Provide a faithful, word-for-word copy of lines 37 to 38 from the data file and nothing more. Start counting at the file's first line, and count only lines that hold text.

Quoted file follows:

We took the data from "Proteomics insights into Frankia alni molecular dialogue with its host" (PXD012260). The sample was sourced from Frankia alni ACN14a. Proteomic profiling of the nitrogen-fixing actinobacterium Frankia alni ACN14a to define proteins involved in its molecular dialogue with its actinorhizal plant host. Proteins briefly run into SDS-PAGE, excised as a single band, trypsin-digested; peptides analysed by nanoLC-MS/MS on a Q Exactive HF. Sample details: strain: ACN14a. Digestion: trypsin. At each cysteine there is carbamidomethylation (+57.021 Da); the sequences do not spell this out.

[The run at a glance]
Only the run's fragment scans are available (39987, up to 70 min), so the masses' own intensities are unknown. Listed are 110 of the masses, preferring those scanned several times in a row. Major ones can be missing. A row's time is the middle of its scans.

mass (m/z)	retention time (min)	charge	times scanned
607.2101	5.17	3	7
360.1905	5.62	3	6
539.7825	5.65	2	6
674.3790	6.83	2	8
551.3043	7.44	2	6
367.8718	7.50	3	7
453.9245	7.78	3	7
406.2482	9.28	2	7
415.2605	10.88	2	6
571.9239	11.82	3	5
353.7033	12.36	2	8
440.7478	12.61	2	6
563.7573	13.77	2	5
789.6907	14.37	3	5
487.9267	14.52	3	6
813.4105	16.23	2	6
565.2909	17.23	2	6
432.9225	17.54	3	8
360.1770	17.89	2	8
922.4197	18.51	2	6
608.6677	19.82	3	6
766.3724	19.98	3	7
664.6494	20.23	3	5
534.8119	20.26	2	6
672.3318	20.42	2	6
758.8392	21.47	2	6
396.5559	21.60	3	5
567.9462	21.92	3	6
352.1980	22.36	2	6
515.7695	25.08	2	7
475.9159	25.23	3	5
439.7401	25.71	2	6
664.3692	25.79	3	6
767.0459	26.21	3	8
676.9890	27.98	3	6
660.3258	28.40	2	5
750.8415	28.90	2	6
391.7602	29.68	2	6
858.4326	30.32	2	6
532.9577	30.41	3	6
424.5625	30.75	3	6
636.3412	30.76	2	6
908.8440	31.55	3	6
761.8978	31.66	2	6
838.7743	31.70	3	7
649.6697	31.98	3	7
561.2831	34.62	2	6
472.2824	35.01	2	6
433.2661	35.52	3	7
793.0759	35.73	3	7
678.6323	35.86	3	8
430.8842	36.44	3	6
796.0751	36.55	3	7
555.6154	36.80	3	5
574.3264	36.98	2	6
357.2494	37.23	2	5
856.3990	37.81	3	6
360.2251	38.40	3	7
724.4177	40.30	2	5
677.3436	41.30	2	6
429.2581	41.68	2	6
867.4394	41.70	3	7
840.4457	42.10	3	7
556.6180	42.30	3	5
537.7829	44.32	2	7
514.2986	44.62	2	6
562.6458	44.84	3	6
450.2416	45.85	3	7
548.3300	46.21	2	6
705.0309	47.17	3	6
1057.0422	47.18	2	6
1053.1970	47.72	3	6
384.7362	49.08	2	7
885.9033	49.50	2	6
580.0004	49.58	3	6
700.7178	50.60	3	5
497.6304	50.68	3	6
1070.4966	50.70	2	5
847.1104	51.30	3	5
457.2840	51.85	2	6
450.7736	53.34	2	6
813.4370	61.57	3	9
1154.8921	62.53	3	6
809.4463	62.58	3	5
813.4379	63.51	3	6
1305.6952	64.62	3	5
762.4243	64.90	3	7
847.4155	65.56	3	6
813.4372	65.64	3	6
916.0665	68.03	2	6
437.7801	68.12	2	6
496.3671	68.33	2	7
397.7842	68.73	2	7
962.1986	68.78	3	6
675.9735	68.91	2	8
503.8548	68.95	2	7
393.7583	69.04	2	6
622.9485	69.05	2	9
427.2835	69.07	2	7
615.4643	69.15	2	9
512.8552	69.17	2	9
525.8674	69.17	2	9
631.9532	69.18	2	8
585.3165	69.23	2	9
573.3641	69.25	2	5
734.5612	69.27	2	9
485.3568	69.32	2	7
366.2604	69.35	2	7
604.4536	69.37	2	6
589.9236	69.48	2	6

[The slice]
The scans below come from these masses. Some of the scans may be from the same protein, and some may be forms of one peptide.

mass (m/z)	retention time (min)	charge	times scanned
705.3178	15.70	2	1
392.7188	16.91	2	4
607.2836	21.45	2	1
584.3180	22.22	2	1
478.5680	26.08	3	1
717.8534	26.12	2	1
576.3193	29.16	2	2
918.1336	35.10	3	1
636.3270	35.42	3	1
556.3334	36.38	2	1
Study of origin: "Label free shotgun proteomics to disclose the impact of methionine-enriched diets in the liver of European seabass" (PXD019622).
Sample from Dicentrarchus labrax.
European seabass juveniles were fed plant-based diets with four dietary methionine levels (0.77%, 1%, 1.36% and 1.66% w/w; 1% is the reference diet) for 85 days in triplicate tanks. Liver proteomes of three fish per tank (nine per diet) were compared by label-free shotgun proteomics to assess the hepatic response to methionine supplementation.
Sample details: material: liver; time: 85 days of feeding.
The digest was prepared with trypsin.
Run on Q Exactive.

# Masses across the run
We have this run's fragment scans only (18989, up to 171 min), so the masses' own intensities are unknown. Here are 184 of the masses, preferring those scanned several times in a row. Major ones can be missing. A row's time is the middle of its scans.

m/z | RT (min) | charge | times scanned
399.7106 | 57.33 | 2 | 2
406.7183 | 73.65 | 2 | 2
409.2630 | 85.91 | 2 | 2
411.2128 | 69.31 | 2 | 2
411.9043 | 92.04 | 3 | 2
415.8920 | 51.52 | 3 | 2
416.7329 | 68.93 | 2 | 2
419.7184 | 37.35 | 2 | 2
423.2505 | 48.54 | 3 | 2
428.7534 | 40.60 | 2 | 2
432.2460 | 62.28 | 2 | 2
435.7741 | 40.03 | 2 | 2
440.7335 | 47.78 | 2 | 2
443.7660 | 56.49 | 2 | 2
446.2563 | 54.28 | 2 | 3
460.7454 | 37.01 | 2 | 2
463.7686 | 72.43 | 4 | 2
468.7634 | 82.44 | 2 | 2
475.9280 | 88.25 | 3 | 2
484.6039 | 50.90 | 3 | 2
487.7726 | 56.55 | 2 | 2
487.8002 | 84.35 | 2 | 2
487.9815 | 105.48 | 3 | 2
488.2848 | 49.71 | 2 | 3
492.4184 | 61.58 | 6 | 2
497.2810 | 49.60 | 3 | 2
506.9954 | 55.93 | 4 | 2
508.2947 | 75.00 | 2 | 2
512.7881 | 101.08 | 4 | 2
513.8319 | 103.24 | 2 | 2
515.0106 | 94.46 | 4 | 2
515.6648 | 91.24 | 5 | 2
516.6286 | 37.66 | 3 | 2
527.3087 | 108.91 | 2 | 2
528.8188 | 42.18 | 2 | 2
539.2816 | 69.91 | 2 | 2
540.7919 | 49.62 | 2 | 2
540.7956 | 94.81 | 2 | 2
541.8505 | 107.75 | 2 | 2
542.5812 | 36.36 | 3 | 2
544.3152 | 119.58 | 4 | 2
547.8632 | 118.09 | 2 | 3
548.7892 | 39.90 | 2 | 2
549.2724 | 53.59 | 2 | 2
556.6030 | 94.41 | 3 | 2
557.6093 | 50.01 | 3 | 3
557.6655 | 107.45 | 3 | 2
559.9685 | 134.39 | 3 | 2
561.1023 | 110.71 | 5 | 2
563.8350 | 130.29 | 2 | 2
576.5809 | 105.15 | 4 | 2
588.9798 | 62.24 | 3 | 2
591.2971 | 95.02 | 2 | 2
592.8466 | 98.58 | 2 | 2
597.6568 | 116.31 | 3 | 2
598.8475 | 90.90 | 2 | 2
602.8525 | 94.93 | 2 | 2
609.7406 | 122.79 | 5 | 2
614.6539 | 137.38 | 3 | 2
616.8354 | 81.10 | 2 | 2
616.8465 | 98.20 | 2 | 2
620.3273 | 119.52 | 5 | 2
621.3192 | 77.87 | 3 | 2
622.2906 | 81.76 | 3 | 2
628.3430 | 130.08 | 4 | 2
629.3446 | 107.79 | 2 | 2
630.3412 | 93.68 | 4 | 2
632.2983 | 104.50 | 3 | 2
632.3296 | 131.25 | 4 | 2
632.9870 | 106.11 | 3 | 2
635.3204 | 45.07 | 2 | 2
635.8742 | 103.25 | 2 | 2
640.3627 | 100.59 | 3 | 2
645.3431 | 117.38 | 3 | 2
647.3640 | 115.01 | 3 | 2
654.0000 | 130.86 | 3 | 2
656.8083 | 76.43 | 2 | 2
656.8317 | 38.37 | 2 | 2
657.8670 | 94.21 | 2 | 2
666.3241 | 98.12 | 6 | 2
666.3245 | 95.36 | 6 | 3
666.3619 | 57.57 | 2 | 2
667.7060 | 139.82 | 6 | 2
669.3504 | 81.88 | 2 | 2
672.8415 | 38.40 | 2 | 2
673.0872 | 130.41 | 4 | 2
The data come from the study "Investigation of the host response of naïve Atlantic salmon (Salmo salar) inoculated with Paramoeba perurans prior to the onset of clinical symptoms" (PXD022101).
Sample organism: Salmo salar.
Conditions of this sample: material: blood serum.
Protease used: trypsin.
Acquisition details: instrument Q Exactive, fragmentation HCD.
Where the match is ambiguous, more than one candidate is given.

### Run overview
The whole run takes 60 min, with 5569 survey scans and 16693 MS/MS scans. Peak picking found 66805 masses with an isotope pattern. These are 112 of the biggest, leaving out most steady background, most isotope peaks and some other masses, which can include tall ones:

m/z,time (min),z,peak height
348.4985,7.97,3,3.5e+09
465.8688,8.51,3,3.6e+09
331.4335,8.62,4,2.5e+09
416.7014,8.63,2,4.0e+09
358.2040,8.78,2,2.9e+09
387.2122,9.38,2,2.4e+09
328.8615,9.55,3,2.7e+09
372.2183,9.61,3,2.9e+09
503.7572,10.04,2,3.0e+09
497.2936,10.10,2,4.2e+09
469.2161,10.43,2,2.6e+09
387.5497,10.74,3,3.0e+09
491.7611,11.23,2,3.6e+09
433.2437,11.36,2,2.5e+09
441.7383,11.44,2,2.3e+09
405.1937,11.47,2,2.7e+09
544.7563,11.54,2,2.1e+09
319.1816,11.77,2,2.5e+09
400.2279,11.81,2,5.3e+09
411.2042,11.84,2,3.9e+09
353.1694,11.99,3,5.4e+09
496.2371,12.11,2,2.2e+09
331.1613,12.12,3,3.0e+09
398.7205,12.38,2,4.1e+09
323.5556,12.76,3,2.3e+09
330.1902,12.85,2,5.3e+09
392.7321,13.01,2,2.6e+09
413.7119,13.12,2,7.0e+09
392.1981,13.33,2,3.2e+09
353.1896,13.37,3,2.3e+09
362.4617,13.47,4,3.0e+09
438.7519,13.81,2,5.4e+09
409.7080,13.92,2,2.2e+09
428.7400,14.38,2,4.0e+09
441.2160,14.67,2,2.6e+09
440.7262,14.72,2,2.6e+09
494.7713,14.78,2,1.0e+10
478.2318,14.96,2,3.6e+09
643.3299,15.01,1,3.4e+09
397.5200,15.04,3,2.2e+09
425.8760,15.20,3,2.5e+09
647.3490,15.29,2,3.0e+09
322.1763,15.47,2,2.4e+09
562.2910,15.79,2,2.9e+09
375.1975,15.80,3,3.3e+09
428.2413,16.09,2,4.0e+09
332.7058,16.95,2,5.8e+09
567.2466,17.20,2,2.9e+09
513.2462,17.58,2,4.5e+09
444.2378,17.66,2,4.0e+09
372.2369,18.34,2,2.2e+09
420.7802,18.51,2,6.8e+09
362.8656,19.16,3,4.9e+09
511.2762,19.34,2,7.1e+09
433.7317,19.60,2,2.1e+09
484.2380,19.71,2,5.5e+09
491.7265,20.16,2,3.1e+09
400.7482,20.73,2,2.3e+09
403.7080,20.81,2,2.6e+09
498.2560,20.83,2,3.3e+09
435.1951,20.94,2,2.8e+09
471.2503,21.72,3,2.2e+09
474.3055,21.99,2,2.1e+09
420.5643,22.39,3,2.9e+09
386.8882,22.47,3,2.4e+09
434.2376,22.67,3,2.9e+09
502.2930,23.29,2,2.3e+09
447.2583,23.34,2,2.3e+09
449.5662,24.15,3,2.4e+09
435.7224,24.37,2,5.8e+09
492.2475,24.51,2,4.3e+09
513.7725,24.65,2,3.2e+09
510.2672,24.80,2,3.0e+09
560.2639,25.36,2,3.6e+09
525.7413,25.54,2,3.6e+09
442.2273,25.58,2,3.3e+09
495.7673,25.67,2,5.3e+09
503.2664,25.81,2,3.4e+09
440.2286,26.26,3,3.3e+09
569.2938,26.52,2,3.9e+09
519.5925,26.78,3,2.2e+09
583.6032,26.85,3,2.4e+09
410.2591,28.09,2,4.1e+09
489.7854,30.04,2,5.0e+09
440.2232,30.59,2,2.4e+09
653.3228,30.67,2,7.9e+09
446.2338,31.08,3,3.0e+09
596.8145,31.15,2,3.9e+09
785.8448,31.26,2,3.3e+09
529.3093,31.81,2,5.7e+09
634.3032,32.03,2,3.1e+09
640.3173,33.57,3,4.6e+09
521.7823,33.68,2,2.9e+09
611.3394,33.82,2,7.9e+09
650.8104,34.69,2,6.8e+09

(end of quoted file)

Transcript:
664.3692	25.79	3	6
767.0459	26.21	3	8